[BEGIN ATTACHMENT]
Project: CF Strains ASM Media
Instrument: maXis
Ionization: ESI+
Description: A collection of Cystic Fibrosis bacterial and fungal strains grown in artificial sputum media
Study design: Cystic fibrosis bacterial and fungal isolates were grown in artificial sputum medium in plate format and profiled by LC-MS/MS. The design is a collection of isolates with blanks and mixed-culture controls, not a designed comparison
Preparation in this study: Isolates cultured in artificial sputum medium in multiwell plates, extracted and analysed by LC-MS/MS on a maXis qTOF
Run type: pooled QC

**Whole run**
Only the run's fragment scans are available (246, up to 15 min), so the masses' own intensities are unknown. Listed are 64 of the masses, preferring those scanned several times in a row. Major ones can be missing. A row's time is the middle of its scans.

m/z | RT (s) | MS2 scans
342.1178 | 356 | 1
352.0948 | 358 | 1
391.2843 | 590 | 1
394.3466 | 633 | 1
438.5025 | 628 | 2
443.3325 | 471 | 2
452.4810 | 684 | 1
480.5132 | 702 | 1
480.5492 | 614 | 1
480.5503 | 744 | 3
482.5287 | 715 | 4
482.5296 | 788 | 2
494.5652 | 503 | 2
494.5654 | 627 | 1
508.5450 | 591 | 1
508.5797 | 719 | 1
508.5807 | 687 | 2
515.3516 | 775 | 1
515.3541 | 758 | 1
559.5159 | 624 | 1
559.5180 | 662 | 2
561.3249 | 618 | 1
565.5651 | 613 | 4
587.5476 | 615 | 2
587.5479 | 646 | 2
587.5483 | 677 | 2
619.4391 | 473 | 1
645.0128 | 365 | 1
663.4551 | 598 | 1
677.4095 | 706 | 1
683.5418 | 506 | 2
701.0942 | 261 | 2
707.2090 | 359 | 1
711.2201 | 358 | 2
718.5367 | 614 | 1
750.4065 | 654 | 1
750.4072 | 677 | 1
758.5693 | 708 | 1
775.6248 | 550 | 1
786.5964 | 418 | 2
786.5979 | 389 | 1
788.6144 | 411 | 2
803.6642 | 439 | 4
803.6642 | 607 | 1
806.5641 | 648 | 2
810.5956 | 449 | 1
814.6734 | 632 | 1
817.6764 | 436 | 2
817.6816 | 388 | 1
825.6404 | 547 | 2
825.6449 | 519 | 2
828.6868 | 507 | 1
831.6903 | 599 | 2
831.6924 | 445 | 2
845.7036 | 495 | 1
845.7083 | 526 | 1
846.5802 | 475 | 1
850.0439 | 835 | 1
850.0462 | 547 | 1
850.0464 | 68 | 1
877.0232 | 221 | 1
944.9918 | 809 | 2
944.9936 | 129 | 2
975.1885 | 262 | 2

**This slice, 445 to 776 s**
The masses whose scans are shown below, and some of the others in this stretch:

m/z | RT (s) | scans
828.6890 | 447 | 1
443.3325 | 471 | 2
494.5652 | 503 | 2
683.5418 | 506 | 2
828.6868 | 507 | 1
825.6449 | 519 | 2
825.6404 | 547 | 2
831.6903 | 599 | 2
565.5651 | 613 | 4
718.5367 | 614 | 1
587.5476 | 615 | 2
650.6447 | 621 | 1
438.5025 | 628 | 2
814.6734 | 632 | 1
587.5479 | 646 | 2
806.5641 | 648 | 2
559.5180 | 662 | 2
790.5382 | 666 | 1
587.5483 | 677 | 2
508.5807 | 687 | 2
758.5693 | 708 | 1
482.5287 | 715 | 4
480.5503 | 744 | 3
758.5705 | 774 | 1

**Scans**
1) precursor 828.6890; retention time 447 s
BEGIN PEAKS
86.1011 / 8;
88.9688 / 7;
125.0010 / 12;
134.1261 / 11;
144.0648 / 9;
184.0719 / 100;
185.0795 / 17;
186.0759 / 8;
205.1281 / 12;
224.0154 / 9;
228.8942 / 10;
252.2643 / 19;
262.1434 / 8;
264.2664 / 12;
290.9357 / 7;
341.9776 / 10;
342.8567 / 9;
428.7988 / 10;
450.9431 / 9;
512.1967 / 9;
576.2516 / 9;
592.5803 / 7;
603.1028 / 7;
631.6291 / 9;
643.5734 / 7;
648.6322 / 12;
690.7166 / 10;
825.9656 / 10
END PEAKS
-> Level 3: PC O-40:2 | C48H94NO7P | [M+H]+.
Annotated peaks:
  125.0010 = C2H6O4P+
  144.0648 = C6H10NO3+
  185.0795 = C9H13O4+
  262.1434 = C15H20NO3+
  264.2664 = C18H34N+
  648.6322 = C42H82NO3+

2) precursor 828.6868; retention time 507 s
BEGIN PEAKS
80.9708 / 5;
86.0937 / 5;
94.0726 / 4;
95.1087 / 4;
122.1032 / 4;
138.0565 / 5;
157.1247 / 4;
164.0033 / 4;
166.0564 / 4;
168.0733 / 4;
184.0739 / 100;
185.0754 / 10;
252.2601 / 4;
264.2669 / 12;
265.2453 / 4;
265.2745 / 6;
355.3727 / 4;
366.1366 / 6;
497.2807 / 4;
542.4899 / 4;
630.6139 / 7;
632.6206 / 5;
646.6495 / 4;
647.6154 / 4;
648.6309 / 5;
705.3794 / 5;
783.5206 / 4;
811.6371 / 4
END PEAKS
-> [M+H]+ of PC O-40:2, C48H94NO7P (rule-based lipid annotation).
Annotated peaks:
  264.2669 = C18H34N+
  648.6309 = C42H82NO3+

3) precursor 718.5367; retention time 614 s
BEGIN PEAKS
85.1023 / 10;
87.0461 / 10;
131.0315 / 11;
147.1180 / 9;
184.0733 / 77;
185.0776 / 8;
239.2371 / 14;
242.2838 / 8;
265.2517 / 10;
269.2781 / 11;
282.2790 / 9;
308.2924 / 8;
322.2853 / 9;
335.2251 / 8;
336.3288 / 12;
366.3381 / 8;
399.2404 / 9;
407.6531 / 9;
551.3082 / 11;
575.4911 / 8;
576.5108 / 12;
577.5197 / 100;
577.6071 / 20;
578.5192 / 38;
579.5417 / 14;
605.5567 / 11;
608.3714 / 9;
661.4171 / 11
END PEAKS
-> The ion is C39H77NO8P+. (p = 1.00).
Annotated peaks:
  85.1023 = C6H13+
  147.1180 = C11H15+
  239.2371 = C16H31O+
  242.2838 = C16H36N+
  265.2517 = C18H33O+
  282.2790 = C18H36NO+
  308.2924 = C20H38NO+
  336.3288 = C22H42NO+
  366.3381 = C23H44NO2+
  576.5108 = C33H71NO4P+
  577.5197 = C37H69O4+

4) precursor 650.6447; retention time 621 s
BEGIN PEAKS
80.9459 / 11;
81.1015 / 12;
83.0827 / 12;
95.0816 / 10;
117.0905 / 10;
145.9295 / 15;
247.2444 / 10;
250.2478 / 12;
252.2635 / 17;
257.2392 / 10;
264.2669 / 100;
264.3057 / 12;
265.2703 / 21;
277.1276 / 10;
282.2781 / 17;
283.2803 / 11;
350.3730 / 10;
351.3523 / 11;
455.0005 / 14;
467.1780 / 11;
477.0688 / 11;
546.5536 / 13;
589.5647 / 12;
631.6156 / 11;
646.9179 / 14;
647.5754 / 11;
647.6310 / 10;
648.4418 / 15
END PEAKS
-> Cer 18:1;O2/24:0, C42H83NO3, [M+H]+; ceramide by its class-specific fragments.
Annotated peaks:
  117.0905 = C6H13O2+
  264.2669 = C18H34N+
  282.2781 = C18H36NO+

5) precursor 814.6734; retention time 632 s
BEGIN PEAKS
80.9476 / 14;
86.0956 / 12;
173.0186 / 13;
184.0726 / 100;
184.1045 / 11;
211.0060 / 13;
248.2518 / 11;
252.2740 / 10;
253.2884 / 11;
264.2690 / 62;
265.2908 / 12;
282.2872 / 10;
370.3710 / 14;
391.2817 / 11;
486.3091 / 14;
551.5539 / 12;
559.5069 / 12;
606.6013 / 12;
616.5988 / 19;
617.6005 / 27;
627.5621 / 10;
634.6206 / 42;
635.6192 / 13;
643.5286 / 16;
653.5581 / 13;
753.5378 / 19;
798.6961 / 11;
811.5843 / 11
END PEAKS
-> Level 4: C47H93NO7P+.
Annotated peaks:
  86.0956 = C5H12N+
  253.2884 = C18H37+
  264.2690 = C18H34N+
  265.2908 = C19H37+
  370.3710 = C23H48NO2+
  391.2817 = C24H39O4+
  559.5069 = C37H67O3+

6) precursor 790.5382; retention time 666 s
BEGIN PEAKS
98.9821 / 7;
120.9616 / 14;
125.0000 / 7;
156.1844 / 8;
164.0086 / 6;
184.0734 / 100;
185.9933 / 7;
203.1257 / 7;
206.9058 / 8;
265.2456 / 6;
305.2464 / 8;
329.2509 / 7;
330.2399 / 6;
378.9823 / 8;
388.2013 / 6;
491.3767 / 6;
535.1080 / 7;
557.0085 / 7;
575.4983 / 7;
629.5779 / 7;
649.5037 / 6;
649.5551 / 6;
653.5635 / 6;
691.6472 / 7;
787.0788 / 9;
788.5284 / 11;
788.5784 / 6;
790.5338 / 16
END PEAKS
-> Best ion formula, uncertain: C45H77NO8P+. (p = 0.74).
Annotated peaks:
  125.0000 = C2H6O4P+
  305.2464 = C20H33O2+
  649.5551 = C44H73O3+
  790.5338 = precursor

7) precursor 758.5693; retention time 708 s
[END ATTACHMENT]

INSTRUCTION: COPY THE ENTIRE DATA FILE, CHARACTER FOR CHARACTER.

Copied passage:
Project: CF Strains ASM Media
Instrument: maXis
Ionization: ESI+
Description: A collection of Cystic Fibrosis bacterial and fungal strains grown in artificial sputum media
Study design: Cystic fibrosis bacterial and fungal isolates were grown in artificial sputum medium in plate format and profiled by LC-MS/MS. The design is a collection of isolates with blanks and mixed-culture controls, not a designed comparison
Preparation in this study: Isolates cultured in artificial sputum medium in multiwell plates, extracted and analysed by LC-MS/MS on a maXis qTOF
Run type: pooled QC

**Whole run**
Only the run's fragment scans are available (246, up to 15 min), so the masses' own intensities are unknown. Listed are 64 of the masses, preferring those scanned several times in a row. Major ones can be missing. A row's time is the middle of its scans.

m/z | RT (s) | MS2 scans
342.1178 | 356 | 1
352.0948 | 358 | 1
391.2843 | 590 | 1
394.3466 | 633 | 1
438.5025 | 628 | 2
443.3325 | 471 | 2
452.4810 | 684 | 1
480.5132 | 702 | 1
480.5492 | 614 | 1
480.5503 | 744 | 3
482.5287 | 715 | 4
482.5296 | 788 | 2
494.5652 | 503 | 2
494.5654 | 627 | 1
508.5450 | 591 | 1
508.5797 | 719 | 1
508.5807 | 687 | 2
515.3516 | 775 | 1
515.3541 | 758 | 1
559.5159 | 624 | 1
559.5180 | 662 | 2
561.3249 | 618 | 1
565.5651 | 613 | 4
587.5476 | 615 | 2
587.5479 | 646 | 2
587.5483 | 677 | 2
619.4391 | 473 | 1
645.0128 | 365 | 1
663.4551 | 598 | 1
677.4095 | 706 | 1
683.5418 | 506 | 2
701.0942 | 261 | 2
707.2090 | 359 | 1
711.2201 | 358 | 2
718.5367 | 614 | 1
750.4065 | 654 | 1
750.4072 | 677 | 1
758.5693 | 708 | 1
775.6248 | 550 | 1
786.5964 | 418 | 2
786.5979 | 389 | 1
788.6144 | 411 | 2
803.6642 | 439 | 4
803.6642 | 607 | 1
806.5641 | 648 | 2
810.5956 | 449 | 1
814.6734 | 632 | 1
817.6764 | 436 | 2
817.6816 | 388 | 1
825.6404 | 547 | 2
825.6449 | 519 | 2
828.6868 | 507 | 1
831.6903 | 599 | 2
831.6924 | 445 | 2
845.7036 | 495 | 1
845.7083 | 526 | 1
846.5802 | 475 | 1
850.0439 | 835 | 1
850.0462 | 547 | 1
850.0464 | 68 | 1
877.0232 | 221 | 1
944.9918 | 809 | 2
944.9936 | 129 | 2
975.1885 | 262 | 2

**This slice, 445 to 776 s**
The masses whose scans are shown below, and some of the others in this stretch:

m/z | RT (s) | scans
828.6890 | 447 | 1
443.3325 | 471 | 2
494.5652 | 503 | 2
683.5418 | 506 | 2
828.6868 | 507 | 1
825.6449 | 519 | 2
825.6404 | 547 | 2
831.6903 | 599 | 2
565.5651 | 613 | 4
718.5367 | 614 | 1
587.5476 | 615 | 2
650.6447 | 621 | 1
438.5025 | 628 | 2
814.6734 | 632 | 1
587.5479 | 646 | 2
806.5641 | 648 | 2
559.5180 | 662 | 2
790.5382 | 666 | 1
587.5483 | 677 | 2
508.5807 | 687 | 2
758.5693 | 708 | 1
482.5287 | 715 | 4
480.5503 | 744 | 3
758.5705 | 774 | 1

**Scans**
1) precursor 828.6890; retention time 447 s
BEGIN PEAKS
86.1011 / 8;
88.9688 / 7;
125.0010 / 12;
134.1261 / 11;
144.0648 / 9;
184.0719 / 100;
185.0795 / 17;
186.0759 / 8;
205.1281 / 12;
224.0154 / 9;
228.8942 / 10;
252.2643 / 19;
262.1434 / 8;
264.2664 / 12;
290.9357 / 7;
341.9776 / 10;
342.8567 / 9;
428.7988 / 10;
450.9431 / 9;
512.1967 / 9;
576.2516 / 9;
592.5803 / 7;
603.1028 / 7;
631.6291 / 9;
643.5734 / 7;
648.6322 / 12;
690.7166 / 10;
825.9656 / 10
END PEAKS
-> Level 3: PC O-40:2 | C48H94NO7P | [M+H]+.
Annotated peaks:
  125.0010 = C2H6O4P+
  144.0648 = C6H10NO3+
  185.0795 = C9H13O4+
  262.1434 = C15H20NO3+
  264.2664 = C18H34N+
  648.6322 = C42H82NO3+

2) precursor 828.6868; retention time 507 s
BEGIN PEAKS
80.9708 / 5;
86.0937 / 5;
94.0726 / 4;
95.1087 / 4;
122.1032 / 4;
138.0565 / 5;
157.1247 / 4;
164.0033 / 4;
166.0564 / 4;
168.0733 / 4;
184.0739 / 100;
185.0754 / 10;
252.2601 / 4;
264.2669 / 12;
265.2453 / 4;
265.2745 / 6;
355.3727 / 4;
366.1366 / 6;
497.2807 / 4;
542.4899 / 4;
630.6139 / 7;
632.6206 / 5;
646.6495 / 4;
647.6154 / 4;
648.6309 / 5;
705.3794 / 5;
783.5206 / 4;
811.6371 / 4
END PEAKS
-> [M+H]+ of PC O-40:2, C48H94NO7P (rule-based lipid annotation).
Annotated peaks:
  264.2669 = C18H34N+
  648.6309 = C42H82NO3+

3) precursor 718.5367; retention time 614 s
BEGIN PEAKS
85.1023 / 10;
87.0461 / 10;
131.0315 / 11;
147.1180 / 9;
184.0733 / 77;
185.0776 / 8;
239.2371 / 14;
242.2838 / 8;
265.2517 / 10;
269.2781 / 11;
282.2790 / 9;
308.2924 / 8;
322.2853 / 9;
335.2251 / 8;
336.3288 / 12;
366.3381 / 8;
399.2404 / 9;
407.6531 / 9;
551.3082 / 11;
575.4911 / 8;
576.5108 / 12;
577.5197 / 100;
577.6071 / 20;
578.5192 / 38;
579.5417 / 14;
605.5567 / 11;
608.3714 / 9;
661.4171 / 11
END PEAKS
-> The ion is C39H77NO8P+. (p = 1.00).
Annotated peaks:
  85.1023 = C6H13+
  147.1180 = C11H15+
  239.2371 = C16H31O+
  242.2838 = C16H36N+
  265.2517 = C18H33O+
  282.2790 = C18H36NO+
  308.2924 = C20H38NO+
  336.3288 = C22H42NO+
  366.3381 = C23H44NO2+
  576.5108 = C33H71NO4P+
  577.5197 = C37H69O4+

4) precursor 650.6447; retention time 621 s
BEGIN PEAKS
80.9459 / 11;
81.1015 / 12;
83.0827 / 12;
95.0816 / 10;
117.0905 / 10;
145.9295 / 15;
247.2444 / 10;
250.2478 / 12;
252.2635 / 17;
257.2392 / 10;
264.2669 / 100;
264.3057 / 12;
265.2703 / 21;
277.1276 / 10;
282.2781 / 17;
283.2803 / 11;
350.3730 / 10;
351.3523 / 11;
455.0005 / 14;
467.1780 / 11;
477.0688 / 11;
546.5536 / 13;
589.5647 / 12;
631.6156 / 11;
646.9179 / 14;
647.5754 / 11;
647.6310 / 10;
648.4418 / 15
END PEAKS
-> Cer 18:1;O2/24:0, C42H83NO3, [M+H]+; ceramide by its class-specific fragments.
Annotated peaks:
  117.0905 = C6H13O2+
  264.2669 = C18H34N+
  282.2781 = C18H36NO+

5) precursor 814.6734; retention time 632 s
BEGIN PEAKS
80.9476 / 14;
86.0956 / 12;
173.0186 / 13;
184.0726 / 100;
184.1045 / 11;
211.0060 / 13;
248.2518 / 11;
252.2740 / 10;
253.2884 / 11;
264.2690 / 62;
265.2908 / 12;
282.2872 / 10;
370.3710 / 14;
391.2817 / 11;
486.3091 / 14;
551.5539 / 12;
559.5069 / 12;
606.6013 / 12;
616.5988 / 19;
617.6005 / 27;
627.5621 / 10;
634.6206 / 42;
635.6192 / 13;
643.5286 / 16;
653.5581 / 13;
753.5378 / 19;
798.6961 / 11;
811.5843 / 11
END PEAKS
-> Level 4: C47H93NO7P+.
Annotated peaks:
  86.0956 = C5H12N+
  253.2884 = C18H37+
  264.2690 = C18H34N+
  265.2908 = C19H37+
  370.3710 = C23H48NO2+
  391.2817 = C24H39O4+
  559.5069 = C37H67O3+

6) precursor 790.5382; retention time 666 s
BEGIN PEAKS
98.9821 / 7;
120.9616 / 14;
125.0000 / 7;
156.1844 / 8;
164.0086 / 6;
184.0734 / 100;
185.9933 / 7;
203.1257 / 7;
206.9058 / 8;
265.2456 / 6;
305.2464 / 8;
329.2509 / 7;
330.2399 / 6;
378.9823 / 8;
388.2013 / 6;
491.3767 / 6;
535.1080 / 7;
557.0085 / 7;
575.4983 / 7;
629.5779 / 7;
649.5037 / 6;
649.5551 / 6;
653.5635 / 6;
691.6472 / 7;
787.0788 / 9;
788.5284 / 11;
788.5784 / 6;
790.5338 / 16
END PEAKS
-> Best ion formula, uncertain: C45H77NO8P+. (p = 0.74).
Annotated peaks:
  125.0000 = C2H6O4P+
  305.2464 = C20H33O2+
  649.5551 = C44H73O3+
  790.5338 = precursor

7) precursor 758.5693; retention time 708 s